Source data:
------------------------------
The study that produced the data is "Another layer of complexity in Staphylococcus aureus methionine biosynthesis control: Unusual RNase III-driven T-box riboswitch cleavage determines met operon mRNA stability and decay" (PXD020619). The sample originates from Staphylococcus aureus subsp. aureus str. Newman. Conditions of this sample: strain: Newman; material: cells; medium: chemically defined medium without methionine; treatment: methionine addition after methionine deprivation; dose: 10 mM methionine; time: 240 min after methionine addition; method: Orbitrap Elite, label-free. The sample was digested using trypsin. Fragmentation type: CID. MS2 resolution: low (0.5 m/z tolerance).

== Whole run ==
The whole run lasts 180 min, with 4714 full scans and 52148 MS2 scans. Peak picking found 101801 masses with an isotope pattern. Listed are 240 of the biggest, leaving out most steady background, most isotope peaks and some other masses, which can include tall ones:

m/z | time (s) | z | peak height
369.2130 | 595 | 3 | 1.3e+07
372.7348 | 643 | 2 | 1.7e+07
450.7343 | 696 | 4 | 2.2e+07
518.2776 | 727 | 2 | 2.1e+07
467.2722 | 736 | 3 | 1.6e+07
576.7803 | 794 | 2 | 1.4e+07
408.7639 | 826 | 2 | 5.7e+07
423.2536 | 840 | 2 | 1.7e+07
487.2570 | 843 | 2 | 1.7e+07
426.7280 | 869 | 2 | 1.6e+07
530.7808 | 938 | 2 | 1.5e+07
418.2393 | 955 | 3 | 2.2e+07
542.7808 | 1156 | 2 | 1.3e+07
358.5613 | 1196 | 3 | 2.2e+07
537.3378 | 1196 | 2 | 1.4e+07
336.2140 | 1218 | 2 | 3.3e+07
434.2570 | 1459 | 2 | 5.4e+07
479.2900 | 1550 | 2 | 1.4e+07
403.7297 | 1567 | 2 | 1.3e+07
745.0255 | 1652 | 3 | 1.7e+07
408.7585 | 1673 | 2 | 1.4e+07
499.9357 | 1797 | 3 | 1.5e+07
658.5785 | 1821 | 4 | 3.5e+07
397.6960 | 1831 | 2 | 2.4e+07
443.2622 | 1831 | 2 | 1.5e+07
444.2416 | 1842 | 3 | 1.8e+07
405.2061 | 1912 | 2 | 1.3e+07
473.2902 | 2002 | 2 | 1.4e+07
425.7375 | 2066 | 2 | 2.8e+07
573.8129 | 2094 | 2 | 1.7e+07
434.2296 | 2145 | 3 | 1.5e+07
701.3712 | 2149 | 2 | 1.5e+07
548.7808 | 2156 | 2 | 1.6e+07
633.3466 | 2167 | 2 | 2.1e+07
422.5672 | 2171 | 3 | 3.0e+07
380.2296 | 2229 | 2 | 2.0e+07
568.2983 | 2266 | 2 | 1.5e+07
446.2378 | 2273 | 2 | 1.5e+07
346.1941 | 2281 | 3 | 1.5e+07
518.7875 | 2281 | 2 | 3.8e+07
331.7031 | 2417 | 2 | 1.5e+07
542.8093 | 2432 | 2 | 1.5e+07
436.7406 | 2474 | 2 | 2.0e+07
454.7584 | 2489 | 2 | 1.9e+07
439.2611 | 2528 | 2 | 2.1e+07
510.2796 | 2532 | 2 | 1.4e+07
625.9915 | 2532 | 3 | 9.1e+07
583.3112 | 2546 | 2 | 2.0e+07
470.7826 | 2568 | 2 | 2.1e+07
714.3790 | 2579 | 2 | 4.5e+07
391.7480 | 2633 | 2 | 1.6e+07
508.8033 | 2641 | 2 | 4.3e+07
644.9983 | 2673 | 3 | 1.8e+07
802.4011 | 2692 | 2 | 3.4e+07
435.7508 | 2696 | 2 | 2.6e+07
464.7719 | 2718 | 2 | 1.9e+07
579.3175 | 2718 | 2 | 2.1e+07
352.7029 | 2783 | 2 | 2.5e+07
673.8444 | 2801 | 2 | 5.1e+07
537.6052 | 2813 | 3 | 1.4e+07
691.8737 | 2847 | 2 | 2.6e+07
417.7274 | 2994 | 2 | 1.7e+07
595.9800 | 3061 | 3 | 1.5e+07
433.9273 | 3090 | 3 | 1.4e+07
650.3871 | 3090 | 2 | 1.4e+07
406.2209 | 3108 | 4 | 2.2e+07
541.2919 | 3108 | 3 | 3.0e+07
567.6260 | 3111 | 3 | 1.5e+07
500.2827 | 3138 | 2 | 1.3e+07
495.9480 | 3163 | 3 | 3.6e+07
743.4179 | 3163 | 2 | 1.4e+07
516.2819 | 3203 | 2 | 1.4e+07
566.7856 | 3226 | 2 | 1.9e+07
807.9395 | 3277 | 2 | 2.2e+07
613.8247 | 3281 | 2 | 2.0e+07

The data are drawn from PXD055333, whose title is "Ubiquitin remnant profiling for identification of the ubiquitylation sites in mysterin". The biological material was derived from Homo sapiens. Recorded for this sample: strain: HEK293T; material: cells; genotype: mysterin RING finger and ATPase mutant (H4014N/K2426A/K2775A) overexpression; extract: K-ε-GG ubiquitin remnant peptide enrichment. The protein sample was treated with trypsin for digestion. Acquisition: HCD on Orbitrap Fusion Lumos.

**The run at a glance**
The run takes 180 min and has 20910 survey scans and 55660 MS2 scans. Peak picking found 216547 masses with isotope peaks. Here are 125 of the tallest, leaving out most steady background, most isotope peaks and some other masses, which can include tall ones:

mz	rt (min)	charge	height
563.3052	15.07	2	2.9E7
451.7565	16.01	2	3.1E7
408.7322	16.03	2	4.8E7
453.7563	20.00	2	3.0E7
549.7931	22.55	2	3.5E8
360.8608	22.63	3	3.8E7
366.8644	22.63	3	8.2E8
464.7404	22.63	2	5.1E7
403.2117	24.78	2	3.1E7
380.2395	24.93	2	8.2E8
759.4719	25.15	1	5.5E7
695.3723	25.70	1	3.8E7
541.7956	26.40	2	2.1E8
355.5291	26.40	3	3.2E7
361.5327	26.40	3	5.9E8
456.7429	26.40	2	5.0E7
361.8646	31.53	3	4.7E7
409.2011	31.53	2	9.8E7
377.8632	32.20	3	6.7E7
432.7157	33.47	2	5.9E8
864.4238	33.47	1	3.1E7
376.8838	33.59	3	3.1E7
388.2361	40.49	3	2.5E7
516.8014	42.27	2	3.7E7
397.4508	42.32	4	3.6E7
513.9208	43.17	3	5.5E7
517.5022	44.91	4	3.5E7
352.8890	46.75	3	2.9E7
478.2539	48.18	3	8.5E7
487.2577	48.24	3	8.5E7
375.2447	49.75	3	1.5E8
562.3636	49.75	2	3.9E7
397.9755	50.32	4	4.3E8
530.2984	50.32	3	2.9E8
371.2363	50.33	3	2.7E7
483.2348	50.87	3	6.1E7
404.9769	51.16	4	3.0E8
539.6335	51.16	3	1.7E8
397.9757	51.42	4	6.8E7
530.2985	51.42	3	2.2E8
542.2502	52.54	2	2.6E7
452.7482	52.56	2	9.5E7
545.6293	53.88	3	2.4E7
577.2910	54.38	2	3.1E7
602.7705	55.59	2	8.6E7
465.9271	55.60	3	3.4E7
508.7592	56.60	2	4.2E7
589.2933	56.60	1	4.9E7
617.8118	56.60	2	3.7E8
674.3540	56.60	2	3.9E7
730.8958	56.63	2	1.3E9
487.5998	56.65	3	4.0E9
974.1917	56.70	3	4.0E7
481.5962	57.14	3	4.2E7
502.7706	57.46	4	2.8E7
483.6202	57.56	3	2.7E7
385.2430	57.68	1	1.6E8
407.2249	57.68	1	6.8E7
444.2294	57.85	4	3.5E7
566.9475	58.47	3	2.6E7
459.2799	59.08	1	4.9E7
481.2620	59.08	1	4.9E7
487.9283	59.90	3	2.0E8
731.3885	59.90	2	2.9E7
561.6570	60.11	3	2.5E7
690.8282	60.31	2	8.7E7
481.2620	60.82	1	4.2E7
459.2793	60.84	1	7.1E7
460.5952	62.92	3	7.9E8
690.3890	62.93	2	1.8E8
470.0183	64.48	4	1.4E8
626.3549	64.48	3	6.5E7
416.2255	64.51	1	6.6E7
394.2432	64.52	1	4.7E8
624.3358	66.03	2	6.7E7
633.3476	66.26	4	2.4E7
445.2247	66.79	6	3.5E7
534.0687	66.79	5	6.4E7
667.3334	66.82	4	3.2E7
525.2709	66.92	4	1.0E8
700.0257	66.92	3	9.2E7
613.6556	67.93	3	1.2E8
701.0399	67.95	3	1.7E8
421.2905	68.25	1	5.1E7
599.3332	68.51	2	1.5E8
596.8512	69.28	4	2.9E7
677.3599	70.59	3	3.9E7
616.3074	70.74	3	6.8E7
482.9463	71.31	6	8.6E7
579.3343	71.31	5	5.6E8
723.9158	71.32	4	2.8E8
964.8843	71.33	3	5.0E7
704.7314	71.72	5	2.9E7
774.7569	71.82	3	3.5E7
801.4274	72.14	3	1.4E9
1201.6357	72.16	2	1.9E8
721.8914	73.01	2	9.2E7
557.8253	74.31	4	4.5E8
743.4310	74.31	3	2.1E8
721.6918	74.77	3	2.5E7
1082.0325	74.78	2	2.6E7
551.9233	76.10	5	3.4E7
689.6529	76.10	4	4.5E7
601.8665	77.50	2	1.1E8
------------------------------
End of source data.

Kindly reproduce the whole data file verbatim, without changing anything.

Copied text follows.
The study that produced the data is "Another layer of complexity in Staphylococcus aureus methionine biosynthesis control: Unusual RNase III-driven T-box riboswitch cleavage determines met operon mRNA stability and decay" (PXD020619). The sample originates from Staphylococcus aureus subsp. aureus str. Newman. Conditions of this sample: strain: Newman; material: cells; medium: chemically defined medium without methionine; treatment: methionine addition after methionine deprivation; dose: 10 mM methionine; time: 240 min after methionine addition; method: Orbitrap Elite, label-free. The sample was digested using trypsin. Fragmentation type: CID. MS2 resolution: low (0.5 m/z tolerance).

== Whole run ==
The whole run lasts 180 min, with 4714 full scans and 52148 MS2 scans. Peak picking found 101801 masses with an isotope pattern. Listed are 240 of the biggest, leaving out most steady background, most isotope peaks and some other masses, which can include tall ones:

m/z | time (s) | z | peak height
369.2130 | 595 | 3 | 1.3e+07
372.7348 | 643 | 2 | 1.7e+07
450.7343 | 696 | 4 | 2.2e+07
518.2776 | 727 | 2 | 2.1e+07
467.2722 | 736 | 3 | 1.6e+07
576.7803 | 794 | 2 | 1.4e+07
408.7639 | 826 | 2 | 5.7e+07
423.2536 | 840 | 2 | 1.7e+07
487.2570 | 843 | 2 | 1.7e+07
426.7280 | 869 | 2 | 1.6e+07
530.7808 | 938 | 2 | 1.5e+07
418.2393 | 955 | 3 | 2.2e+07
542.7808 | 1156 | 2 | 1.3e+07
358.5613 | 1196 | 3 | 2.2e+07
537.3378 | 1196 | 2 | 1.4e+07
336.2140 | 1218 | 2 | 3.3e+07
434.2570 | 1459 | 2 | 5.4e+07
479.2900 | 1550 | 2 | 1.4e+07
403.7297 | 1567 | 2 | 1.3e+07
745.0255 | 1652 | 3 | 1.7e+07
408.7585 | 1673 | 2 | 1.4e+07
499.9357 | 1797 | 3 | 1.5e+07
658.5785 | 1821 | 4 | 3.5e+07
397.6960 | 1831 | 2 | 2.4e+07
443.2622 | 1831 | 2 | 1.5e+07
444.2416 | 1842 | 3 | 1.8e+07
405.2061 | 1912 | 2 | 1.3e+07
473.2902 | 2002 | 2 | 1.4e+07
425.7375 | 2066 | 2 | 2.8e+07
573.8129 | 2094 | 2 | 1.7e+07
434.2296 | 2145 | 3 | 1.5e+07
701.3712 | 2149 | 2 | 1.5e+07
548.7808 | 2156 | 2 | 1.6e+07
633.3466 | 2167 | 2 | 2.1e+07
422.5672 | 2171 | 3 | 3.0e+07
380.2296 | 2229 | 2 | 2.0e+07
568.2983 | 2266 | 2 | 1.5e+07
446.2378 | 2273 | 2 | 1.5e+07
346.1941 | 2281 | 3 | 1.5e+07
518.7875 | 2281 | 2 | 3.8e+07
331.7031 | 2417 | 2 | 1.5e+07
542.8093 | 2432 | 2 | 1.5e+07
436.7406 | 2474 | 2 | 2.0e+07
454.7584 | 2489 | 2 | 1.9e+07
439.2611 | 2528 | 2 | 2.1e+07
510.2796 | 2532 | 2 | 1.4e+07
625.9915 | 2532 | 3 | 9.1e+07
583.3112 | 2546 | 2 | 2.0e+07
470.7826 | 2568 | 2 | 2.1e+07
714.3790 | 2579 | 2 | 4.5e+07
391.7480 | 2633 | 2 | 1.6e+07
508.8033 | 2641 | 2 | 4.3e+07
644.9983 | 2673 | 3 | 1.8e+07
802.4011 | 2692 | 2 | 3.4e+07
435.7508 | 2696 | 2 | 2.6e+07
464.7719 | 2718 | 2 | 1.9e+07
579.3175 | 2718 | 2 | 2.1e+07
352.7029 | 2783 | 2 | 2.5e+07
673.8444 | 2801 | 2 | 5.1e+07
537.6052 | 2813 | 3 | 1.4e+07
691.8737 | 2847 | 2 | 2.6e+07
417.7274 | 2994 | 2 | 1.7e+07
595.9800 | 3061 | 3 | 1.5e+07
433.9273 | 3090 | 3 | 1.4e+07
650.3871 | 3090 | 2 | 1.4e+07
406.2209 | 3108 | 4 | 2.2e+07
541.2919 | 3108 | 3 | 3.0e+07
567.6260 | 3111 | 3 | 1.5e+07
500.2827 | 3138 | 2 | 1.3e+07
495.9480 | 3163 | 3 | 3.6e+07
743.4179 | 3163 | 2 | 1.4e+07
516.2819 | 3203 | 2 | 1.4e+07
566.7856 | 3226 | 2 | 1.9e+07
807.9395 | 3277 | 2 | 2.2e+07
613.8247 | 3281 | 2 | 2.0e+07

The data are drawn from PXD055333, whose title is "Ubiquitin remnant profiling for identification of the ubiquitylation sites in mysterin". The biological material was derived from Homo sapiens. Recorded for this sample: strain: HEK293T; material: cells; genotype: mysterin RING finger and ATPase mutant (H4014N/K2426A/K2775A) overexpression; extract: K-ε-GG ubiquitin remnant peptide enrichment. The protein sample was treated with trypsin for digestion. Acquisition: HCD on Orbitrap Fusion Lumos.

**The run at a glance**
The run takes 180 min and has 20910 survey scans and 55660 MS2 scans. Peak picking found 216547 masses with isotope peaks. Here are 125 of the tallest, leaving out most steady background, most isotope peaks and some other masses, which can include tall ones:

mz	rt (min)	charge	height
563.3052	15.07	2	2.9E7
451.7565	16.01	2	3.1E7
408.7322	16.03	2	4.8E7
453.7563	20.00	2	3.0E7
549.7931	22.55	2	3.5E8
360.8608	22.63	3	3.8E7
366.8644	22.63	3	8.2E8
464.7404	22.63	2	5.1E7
403.2117	24.78	2	3.1E7
380.2395	24.93	2	8.2E8
759.4719	25.15	1	5.5E7
695.3723	25.70	1	3.8E7
541.7956	26.40	2	2.1E8
355.5291	26.40	3	3.2E7
361.5327	26.40	3	5.9E8
456.7429	26.40	2	5.0E7
361.8646	31.53	3	4.7E7
409.2011	31.53	2	9.8E7
377.8632	32.20	3	6.7E7
432.7157	33.47	2	5.9E8
864.4238	33.47	1	3.1E7
376.8838	33.59	3	3.1E7
388.2361	40.49	3	2.5E7
516.8014	42.27	2	3.7E7
397.4508	42.32	4	3.6E7
513.9208	43.17	3	5.5E7
517.5022	44.91	4	3.5E7
352.8890	46.75	3	2.9E7
478.2539	48.18	3	8.5E7
487.2577	48.24	3	8.5E7
375.2447	49.75	3	1.5E8
562.3636	49.75	2	3.9E7
397.9755	50.32	4	4.3E8
530.2984	50.32	3	2.9E8
371.2363	50.33	3	2.7E7
483.2348	50.87	3	6.1E7
404.9769	51.16	4	3.0E8
539.6335	51.16	3	1.7E8
397.9757	51.42	4	6.8E7
530.2985	51.42	3	2.2E8
542.2502	52.54	2	2.6E7
452.7482	52.56	2	9.5E7
545.6293	53.88	3	2.4E7
577.2910	54.38	2	3.1E7
602.7705	55.59	2	8.6E7
465.9271	55.60	3	3.4E7
508.7592	56.60	2	4.2E7
589.2933	56.60	1	4.9E7
617.8118	56.60	2	3.7E8
674.3540	56.60	2	3.9E7
730.8958	56.63	2	1.3E9
487.5998	56.65	3	4.0E9
974.1917	56.70	3	4.0E7
481.5962	57.14	3	4.2E7
502.7706	57.46	4	2.8E7
483.6202	57.56	3	2.7E7
385.2430	57.68	1	1.6E8
407.2249	57.68	1	6.8E7
444.2294	57.85	4	3.5E7
566.9475	58.47	3	2.6E7
459.2799	59.08	1	4.9E7
481.2620	59.08	1	4.9E7
487.9283	59.90	3	2.0E8
731.3885	59.90	2	2.9E7
561.6570	60.11	3	2.5E7
690.8282	60.31	2	8.7E7
481.2620	60.82	1	4.2E7
459.2793	60.84	1	7.1E7
460.5952	62.92	3	7.9E8
690.3890	62.93	2	1.8E8
470.0183	64.48	4	1.4E8
626.3549	64.48	3	6.5E7
416.2255	64.51	1	6.6E7
394.2432	64.52	1	4.7E8
624.3358	66.03	2	6.7E7
633.3476	66.26	4	2.4E7
445.2247	66.79	6	3.5E7
534.0687	66.79	5	6.4E7
667.3334	66.82	4	3.2E7
525.2709	66.92	4	1.0E8
700.0257	66.92	3	9.2E7
613.6556	67.93	3	1.2E8
701.0399	67.95	3	1.7E8
421.2905	68.25	1	5.1E7
599.3332	68.51	2	1.5E8
596.8512	69.28	4	2.9E7
677.3599	70.59	3	3.9E7
616.3074	70.74	3	6.8E7
482.9463	71.31	6	8.6E7
579.3343	71.31	5	5.6E8
723.9158	71.32	4	2.8E8
964.8843	71.33	3	5.0E7
704.7314	71.72	5	2.9E7
774.7569	71.82	3	3.5E7
801.4274	72.14	3	1.4E9
1201.6357	72.16	2	1.9E8
721.8914	73.01	2	9.2E7
557.8253	74.31	4	4.5E8
743.4310	74.31	3	2.1E8
721.6918	74.77	3	2.5E7
1082.0325	74.78	2	2.6E7
551.9233	76.10	5	3.4E7
689.6529	76.10	4	4.5E7
601.8665	77.50	2	1.1E8